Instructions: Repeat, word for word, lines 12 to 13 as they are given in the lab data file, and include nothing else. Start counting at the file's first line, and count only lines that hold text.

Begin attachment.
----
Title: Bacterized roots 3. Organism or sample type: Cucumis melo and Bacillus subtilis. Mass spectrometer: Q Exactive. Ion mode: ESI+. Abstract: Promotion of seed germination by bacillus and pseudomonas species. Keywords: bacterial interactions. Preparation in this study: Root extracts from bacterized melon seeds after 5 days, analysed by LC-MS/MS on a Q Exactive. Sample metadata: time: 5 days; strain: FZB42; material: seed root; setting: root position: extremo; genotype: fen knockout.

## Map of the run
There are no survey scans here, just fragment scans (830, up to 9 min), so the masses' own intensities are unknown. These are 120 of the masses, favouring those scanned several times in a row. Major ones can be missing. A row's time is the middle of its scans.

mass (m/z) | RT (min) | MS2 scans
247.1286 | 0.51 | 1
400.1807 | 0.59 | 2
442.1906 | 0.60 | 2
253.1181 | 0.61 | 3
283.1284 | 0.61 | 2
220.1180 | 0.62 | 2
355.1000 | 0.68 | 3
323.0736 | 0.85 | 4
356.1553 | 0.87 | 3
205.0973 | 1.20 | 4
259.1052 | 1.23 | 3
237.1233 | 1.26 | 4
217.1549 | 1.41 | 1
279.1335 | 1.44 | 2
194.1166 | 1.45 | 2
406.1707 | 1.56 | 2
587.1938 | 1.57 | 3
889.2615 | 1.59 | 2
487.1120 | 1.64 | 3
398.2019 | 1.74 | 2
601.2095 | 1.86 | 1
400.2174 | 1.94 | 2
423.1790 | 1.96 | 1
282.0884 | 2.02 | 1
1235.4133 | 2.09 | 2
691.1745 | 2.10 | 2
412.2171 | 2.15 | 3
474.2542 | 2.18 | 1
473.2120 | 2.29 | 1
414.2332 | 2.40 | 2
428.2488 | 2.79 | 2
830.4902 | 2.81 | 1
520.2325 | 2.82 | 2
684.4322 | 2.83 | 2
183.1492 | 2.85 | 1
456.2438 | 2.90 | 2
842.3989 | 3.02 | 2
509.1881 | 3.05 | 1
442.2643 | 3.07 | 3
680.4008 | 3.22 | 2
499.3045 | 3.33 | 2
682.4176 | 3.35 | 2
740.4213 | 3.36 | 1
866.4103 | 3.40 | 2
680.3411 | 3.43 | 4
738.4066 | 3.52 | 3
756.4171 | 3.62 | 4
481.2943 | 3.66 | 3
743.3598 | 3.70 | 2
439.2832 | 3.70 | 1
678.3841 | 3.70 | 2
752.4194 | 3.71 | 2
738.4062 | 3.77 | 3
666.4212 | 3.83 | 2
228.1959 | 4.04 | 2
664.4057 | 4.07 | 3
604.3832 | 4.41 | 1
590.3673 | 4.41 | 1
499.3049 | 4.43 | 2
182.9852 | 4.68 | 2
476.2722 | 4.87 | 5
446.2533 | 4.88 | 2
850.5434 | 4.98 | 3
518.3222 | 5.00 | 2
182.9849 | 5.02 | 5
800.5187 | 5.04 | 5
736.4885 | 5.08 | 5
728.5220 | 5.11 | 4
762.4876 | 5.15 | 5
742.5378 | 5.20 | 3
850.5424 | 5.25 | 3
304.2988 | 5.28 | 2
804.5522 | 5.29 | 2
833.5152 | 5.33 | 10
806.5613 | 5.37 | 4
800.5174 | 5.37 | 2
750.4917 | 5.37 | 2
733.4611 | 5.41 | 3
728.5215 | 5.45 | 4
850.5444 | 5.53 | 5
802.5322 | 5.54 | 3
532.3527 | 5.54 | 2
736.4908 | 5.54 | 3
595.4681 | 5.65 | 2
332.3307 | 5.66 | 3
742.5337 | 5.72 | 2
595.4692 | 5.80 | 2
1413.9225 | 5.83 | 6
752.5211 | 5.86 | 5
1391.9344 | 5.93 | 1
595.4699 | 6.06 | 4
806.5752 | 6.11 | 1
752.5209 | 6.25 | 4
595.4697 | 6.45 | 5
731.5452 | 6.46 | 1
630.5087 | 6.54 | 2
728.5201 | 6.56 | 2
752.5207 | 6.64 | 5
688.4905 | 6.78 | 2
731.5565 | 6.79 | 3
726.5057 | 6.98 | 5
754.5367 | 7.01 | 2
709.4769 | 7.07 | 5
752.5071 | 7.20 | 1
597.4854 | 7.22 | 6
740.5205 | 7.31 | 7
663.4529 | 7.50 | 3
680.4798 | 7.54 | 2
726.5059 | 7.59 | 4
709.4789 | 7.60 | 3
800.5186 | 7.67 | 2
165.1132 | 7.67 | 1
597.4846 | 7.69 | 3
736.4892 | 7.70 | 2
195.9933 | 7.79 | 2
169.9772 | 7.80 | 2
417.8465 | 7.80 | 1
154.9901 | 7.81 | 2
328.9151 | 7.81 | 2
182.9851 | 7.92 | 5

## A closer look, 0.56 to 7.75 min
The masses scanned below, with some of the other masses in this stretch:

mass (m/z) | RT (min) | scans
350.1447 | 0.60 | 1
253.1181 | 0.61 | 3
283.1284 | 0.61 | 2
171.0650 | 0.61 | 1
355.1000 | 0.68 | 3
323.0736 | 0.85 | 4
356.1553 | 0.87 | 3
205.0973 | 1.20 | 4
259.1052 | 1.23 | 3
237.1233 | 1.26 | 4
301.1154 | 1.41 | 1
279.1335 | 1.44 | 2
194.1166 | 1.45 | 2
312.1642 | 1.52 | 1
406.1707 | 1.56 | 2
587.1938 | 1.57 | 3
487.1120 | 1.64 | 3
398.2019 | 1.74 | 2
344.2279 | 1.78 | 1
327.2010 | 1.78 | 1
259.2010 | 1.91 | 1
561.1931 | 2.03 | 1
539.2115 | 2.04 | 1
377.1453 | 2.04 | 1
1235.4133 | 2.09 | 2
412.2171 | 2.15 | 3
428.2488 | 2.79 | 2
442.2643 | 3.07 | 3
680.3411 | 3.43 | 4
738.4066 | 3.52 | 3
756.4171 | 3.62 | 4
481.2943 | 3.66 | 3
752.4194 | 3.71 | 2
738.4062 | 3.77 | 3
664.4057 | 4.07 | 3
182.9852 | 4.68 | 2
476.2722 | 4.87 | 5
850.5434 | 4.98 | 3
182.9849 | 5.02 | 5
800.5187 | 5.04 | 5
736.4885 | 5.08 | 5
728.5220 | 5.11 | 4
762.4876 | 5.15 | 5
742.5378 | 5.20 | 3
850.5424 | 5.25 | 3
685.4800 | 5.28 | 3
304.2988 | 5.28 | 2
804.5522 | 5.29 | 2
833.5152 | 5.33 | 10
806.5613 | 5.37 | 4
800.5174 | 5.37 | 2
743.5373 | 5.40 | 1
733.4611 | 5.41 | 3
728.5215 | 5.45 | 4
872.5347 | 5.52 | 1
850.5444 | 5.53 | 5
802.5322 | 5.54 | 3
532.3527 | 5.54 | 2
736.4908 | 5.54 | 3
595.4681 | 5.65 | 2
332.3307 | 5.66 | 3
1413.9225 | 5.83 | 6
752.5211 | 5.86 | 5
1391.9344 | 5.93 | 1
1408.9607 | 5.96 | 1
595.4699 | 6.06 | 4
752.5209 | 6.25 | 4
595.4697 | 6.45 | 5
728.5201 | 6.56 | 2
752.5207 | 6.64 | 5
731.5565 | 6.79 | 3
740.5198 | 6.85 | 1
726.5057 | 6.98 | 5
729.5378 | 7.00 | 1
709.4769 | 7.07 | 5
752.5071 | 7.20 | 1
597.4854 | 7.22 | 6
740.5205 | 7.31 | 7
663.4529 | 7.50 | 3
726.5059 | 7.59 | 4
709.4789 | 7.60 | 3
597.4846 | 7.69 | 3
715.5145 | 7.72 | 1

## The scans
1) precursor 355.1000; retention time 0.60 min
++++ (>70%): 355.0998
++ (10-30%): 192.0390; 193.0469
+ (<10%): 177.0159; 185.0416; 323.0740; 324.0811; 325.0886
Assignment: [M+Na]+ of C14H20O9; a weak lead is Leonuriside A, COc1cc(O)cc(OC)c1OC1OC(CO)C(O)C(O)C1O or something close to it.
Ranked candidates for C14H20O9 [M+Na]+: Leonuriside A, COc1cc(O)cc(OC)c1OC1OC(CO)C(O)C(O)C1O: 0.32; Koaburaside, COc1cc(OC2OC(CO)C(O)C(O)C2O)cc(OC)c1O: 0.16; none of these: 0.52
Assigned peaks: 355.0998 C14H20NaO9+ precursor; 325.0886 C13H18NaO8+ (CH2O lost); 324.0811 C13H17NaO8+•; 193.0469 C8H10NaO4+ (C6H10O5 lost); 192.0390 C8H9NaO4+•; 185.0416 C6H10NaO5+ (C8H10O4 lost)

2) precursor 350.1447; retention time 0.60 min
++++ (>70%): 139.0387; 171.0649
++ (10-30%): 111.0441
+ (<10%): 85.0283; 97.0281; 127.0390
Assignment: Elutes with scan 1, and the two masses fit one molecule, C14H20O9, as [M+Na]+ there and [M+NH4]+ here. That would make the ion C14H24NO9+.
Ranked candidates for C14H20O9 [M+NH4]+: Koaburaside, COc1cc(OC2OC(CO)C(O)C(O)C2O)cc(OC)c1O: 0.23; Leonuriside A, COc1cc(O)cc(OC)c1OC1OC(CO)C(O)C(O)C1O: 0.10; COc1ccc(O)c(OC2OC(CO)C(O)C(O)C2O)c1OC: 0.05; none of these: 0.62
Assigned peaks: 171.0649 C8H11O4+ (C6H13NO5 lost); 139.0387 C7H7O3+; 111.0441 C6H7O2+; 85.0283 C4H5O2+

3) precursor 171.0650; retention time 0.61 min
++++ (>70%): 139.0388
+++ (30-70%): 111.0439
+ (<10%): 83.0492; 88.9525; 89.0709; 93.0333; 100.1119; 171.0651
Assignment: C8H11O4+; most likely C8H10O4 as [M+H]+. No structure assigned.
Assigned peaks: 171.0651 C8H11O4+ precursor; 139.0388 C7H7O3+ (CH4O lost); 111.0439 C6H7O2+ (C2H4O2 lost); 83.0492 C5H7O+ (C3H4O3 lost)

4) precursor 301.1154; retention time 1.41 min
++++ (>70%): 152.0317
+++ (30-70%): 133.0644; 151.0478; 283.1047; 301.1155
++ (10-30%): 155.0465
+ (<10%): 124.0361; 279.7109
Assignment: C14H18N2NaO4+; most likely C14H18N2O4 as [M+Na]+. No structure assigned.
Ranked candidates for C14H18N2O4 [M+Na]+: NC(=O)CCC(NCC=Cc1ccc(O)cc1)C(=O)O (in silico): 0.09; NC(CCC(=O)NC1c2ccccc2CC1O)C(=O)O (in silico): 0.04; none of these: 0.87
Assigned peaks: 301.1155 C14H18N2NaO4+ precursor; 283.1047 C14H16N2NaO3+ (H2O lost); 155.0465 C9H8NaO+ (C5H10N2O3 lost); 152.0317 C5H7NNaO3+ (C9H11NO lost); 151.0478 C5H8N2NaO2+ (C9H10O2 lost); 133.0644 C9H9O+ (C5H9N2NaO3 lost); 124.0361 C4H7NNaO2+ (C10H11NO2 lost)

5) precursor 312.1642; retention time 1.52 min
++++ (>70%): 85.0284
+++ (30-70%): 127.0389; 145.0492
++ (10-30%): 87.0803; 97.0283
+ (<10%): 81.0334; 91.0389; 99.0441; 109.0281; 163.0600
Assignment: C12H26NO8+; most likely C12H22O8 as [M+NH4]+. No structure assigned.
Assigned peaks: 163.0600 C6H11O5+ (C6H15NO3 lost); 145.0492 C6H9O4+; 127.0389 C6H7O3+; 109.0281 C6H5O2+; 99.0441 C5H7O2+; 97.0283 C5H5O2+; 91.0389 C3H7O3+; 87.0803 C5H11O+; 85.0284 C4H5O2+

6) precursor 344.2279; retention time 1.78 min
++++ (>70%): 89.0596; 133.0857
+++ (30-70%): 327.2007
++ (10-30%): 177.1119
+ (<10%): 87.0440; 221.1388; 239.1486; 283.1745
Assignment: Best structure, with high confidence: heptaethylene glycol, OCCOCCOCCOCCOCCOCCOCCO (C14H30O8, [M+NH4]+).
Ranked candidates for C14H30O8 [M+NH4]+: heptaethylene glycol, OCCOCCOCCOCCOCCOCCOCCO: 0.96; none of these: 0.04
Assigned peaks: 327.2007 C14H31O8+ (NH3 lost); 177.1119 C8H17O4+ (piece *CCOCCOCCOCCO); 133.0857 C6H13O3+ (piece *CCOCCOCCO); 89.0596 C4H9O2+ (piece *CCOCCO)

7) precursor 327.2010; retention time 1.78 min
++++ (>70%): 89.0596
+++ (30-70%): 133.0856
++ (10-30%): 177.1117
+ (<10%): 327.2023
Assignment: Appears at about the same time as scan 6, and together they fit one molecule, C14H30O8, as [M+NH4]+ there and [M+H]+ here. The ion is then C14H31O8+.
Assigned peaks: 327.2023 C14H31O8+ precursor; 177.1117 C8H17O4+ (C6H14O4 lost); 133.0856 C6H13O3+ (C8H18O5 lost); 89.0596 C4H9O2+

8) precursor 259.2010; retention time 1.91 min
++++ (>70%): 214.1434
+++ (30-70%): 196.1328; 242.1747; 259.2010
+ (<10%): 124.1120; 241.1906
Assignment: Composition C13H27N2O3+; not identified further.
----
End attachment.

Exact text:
323.0736 | 0.85 | 4
356.1553 | 0.87 | 3